How did you manage to stay true to the original series but update and refresh it for this new iteration of the show?

I didn’t rewrite Jack Bauer's theme, and the theme I got nominated for, I didn’t play it for the first 25-minutes of the show. Also, I don’t think he said a word for that entire time, and only when he had to take matters into his own hands and organize an escape, only then did it feel right to introduce the theme at that point. It sort of informed me, the picture and acting and writing, they were doing the heavy lifting of of reimagining the series five years down the line, and they gave me a lot to work with.

What is Jack's theme?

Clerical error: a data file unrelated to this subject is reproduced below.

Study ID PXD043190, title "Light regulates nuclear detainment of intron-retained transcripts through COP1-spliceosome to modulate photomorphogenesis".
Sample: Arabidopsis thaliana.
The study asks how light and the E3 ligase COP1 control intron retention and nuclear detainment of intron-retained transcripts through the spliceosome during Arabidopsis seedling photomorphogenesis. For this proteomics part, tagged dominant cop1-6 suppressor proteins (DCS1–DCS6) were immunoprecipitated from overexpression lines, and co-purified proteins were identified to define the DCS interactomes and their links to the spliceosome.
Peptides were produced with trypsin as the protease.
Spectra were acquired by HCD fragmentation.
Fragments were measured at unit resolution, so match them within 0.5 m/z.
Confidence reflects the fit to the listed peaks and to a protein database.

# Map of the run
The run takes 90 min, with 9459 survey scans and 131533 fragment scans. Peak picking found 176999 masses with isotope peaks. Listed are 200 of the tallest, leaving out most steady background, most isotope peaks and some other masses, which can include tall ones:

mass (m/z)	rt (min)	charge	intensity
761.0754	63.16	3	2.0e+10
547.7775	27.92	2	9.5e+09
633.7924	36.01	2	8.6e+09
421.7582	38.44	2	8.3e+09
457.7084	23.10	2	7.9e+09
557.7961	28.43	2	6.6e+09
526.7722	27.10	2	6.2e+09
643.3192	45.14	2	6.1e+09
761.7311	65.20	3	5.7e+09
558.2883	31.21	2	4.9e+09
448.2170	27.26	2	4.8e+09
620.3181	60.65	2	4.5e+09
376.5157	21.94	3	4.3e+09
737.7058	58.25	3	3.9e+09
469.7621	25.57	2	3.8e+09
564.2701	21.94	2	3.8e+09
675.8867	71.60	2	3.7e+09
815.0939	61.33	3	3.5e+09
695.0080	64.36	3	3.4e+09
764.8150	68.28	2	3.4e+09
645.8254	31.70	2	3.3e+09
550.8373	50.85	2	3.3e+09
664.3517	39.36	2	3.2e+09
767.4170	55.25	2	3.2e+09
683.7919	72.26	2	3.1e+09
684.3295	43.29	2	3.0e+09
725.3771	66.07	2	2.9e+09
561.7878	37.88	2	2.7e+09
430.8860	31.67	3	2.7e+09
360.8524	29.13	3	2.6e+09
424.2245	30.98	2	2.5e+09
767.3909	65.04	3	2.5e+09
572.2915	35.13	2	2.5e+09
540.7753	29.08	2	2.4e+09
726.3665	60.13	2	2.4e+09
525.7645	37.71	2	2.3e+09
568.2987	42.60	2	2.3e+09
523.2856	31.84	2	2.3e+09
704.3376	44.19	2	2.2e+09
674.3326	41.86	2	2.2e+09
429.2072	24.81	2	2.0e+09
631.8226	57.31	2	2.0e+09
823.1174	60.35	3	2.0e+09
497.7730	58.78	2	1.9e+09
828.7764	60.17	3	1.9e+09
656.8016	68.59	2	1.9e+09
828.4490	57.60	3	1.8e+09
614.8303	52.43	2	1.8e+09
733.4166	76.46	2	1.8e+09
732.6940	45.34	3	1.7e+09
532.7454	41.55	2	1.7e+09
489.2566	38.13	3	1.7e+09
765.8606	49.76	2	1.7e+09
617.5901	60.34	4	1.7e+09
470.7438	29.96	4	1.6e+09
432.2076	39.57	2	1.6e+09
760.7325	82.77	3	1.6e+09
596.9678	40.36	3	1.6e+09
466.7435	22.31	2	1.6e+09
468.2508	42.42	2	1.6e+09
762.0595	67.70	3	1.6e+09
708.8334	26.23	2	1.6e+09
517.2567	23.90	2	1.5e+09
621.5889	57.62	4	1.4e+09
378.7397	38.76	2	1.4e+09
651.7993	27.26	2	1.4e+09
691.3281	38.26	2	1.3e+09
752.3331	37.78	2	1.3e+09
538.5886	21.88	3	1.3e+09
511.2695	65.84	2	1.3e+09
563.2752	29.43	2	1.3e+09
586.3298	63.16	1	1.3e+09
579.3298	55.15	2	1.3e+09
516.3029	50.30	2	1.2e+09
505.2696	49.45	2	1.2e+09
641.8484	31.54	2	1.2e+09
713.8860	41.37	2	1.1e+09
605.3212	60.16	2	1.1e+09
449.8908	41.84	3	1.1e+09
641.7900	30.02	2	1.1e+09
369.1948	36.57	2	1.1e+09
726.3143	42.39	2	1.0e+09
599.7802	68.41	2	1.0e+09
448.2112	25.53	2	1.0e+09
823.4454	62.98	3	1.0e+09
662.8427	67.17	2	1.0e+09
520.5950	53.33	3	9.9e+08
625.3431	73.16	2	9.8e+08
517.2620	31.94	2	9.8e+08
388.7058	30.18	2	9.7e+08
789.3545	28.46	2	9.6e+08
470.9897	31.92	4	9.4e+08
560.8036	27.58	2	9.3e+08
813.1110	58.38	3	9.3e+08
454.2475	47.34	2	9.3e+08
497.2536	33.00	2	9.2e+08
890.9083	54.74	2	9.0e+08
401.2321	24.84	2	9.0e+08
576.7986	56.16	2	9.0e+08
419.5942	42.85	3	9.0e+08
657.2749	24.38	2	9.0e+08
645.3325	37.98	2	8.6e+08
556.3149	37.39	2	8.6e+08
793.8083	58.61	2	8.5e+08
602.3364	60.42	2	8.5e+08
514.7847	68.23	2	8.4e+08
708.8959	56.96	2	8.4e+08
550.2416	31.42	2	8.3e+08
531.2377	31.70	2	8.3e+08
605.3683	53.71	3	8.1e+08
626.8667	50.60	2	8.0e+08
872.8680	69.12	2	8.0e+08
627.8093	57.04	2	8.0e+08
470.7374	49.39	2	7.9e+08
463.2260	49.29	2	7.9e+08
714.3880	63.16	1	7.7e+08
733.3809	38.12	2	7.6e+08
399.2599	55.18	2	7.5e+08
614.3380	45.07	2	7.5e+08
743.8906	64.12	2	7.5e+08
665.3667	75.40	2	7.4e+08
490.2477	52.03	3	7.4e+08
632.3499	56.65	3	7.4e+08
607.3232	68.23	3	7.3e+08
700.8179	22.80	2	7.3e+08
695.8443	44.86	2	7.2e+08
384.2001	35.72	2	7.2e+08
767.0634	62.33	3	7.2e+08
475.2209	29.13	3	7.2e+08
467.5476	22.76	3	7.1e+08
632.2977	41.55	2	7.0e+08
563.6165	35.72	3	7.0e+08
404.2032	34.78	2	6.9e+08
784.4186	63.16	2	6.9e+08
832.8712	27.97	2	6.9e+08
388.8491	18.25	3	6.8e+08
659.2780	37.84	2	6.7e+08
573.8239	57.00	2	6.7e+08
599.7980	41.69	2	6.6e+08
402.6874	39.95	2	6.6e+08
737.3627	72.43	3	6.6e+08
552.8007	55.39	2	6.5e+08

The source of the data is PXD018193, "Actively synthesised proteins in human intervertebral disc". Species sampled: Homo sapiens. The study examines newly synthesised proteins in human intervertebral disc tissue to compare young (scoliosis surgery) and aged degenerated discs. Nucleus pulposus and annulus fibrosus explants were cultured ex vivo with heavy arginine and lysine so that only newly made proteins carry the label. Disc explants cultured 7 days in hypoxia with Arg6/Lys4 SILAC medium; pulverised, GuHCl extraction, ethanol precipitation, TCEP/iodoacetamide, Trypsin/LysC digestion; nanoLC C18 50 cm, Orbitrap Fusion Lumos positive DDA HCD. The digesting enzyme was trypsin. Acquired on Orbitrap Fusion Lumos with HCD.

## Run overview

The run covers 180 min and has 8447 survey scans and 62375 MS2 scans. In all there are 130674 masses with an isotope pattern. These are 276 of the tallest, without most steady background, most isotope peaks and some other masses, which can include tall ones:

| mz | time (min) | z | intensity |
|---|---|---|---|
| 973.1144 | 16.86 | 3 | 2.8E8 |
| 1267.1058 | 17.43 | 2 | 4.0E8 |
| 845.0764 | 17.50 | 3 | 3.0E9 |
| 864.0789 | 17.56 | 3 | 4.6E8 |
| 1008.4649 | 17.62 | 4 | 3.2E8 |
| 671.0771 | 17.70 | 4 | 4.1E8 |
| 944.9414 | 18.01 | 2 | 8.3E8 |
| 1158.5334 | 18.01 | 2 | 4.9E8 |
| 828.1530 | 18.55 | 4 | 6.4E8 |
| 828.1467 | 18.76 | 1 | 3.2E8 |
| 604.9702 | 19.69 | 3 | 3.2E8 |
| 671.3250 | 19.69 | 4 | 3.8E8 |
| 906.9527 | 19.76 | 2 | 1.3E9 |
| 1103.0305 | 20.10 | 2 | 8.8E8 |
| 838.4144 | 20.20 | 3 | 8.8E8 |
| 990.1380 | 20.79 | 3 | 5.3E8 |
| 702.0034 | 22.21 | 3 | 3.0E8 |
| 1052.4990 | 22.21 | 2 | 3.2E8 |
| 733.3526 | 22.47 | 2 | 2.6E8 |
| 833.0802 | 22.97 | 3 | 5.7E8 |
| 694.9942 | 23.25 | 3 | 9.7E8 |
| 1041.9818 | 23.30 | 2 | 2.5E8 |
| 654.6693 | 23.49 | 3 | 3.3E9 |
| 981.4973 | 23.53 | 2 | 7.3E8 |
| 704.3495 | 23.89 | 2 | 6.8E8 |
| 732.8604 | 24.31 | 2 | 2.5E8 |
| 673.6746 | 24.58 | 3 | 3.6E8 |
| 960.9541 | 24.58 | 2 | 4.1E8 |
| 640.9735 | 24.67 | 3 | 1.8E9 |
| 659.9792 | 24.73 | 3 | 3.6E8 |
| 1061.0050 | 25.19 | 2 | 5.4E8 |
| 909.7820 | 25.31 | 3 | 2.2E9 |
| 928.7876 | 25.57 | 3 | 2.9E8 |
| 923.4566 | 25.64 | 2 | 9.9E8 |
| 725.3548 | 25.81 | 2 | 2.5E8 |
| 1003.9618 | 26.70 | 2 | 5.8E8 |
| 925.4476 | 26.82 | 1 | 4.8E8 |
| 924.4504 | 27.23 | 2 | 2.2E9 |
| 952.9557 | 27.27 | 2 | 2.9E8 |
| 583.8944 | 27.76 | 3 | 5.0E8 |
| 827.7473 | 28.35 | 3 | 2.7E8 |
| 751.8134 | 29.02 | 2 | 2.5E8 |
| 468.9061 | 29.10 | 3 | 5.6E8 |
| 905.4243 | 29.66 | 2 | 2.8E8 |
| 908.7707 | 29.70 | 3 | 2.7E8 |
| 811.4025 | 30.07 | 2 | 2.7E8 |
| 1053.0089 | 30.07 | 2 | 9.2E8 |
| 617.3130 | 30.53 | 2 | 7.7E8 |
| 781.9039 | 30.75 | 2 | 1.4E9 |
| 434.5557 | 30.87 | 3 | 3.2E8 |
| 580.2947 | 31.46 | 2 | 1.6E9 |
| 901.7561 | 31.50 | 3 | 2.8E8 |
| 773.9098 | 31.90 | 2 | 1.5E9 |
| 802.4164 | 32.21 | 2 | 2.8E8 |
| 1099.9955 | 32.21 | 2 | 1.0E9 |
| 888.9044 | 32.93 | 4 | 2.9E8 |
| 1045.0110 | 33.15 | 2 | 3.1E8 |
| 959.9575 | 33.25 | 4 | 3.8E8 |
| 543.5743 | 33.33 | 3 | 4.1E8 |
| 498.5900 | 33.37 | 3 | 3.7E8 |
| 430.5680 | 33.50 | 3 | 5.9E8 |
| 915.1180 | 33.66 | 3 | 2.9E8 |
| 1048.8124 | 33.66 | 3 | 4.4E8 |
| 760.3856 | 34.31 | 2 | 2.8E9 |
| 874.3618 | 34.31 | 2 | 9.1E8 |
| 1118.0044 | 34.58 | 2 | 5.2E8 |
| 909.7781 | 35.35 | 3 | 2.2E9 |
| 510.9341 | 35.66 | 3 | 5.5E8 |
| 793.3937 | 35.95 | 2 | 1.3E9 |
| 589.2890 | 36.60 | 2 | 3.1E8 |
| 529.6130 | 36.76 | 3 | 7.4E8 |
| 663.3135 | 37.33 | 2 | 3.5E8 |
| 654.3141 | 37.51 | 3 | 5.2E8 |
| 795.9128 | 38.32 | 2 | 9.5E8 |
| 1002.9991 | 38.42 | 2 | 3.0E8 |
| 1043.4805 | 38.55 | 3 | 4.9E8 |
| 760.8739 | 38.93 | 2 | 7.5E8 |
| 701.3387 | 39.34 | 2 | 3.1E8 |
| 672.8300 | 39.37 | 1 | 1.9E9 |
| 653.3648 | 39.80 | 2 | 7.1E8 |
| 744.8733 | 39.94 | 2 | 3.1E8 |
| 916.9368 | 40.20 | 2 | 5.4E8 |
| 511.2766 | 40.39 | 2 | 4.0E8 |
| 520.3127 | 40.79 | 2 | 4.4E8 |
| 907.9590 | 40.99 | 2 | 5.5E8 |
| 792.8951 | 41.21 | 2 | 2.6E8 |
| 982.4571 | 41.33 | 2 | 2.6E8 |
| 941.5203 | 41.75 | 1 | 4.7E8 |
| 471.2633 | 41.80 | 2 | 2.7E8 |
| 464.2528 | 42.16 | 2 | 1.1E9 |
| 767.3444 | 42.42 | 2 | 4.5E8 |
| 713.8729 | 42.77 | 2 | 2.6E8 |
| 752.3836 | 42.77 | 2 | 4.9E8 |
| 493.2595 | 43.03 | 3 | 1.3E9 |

It’s predominately an orchestral palate with a lot of sound design. From the early days of 24, there was always an idea afoot that the hook of the series was to convey the passing of real time. If you watched the series, there was multiple story arcs with boxes showing simultaneous events happening. What we wanted to convey to the viewer at a subconscious level was that time is ticking by, and it’s ticking by with a bit of angst, and there’s not a lot of time. So I began to design these percolating textures that would sometimes sit in scenes and not be doing much except being mildly, subtextually propulsive. It was effective. I found it to be very hard to do because being simple and unobstrusive without being redundant and boring was really the challenge. Even with something as simple as a pulse, it still has to arc, like any piece of music I’ve ever enjoyed, it always has to have a natural arc to it, whether it’s small or large. There’s a way it flows, and that was true for 24, even for the long sequences.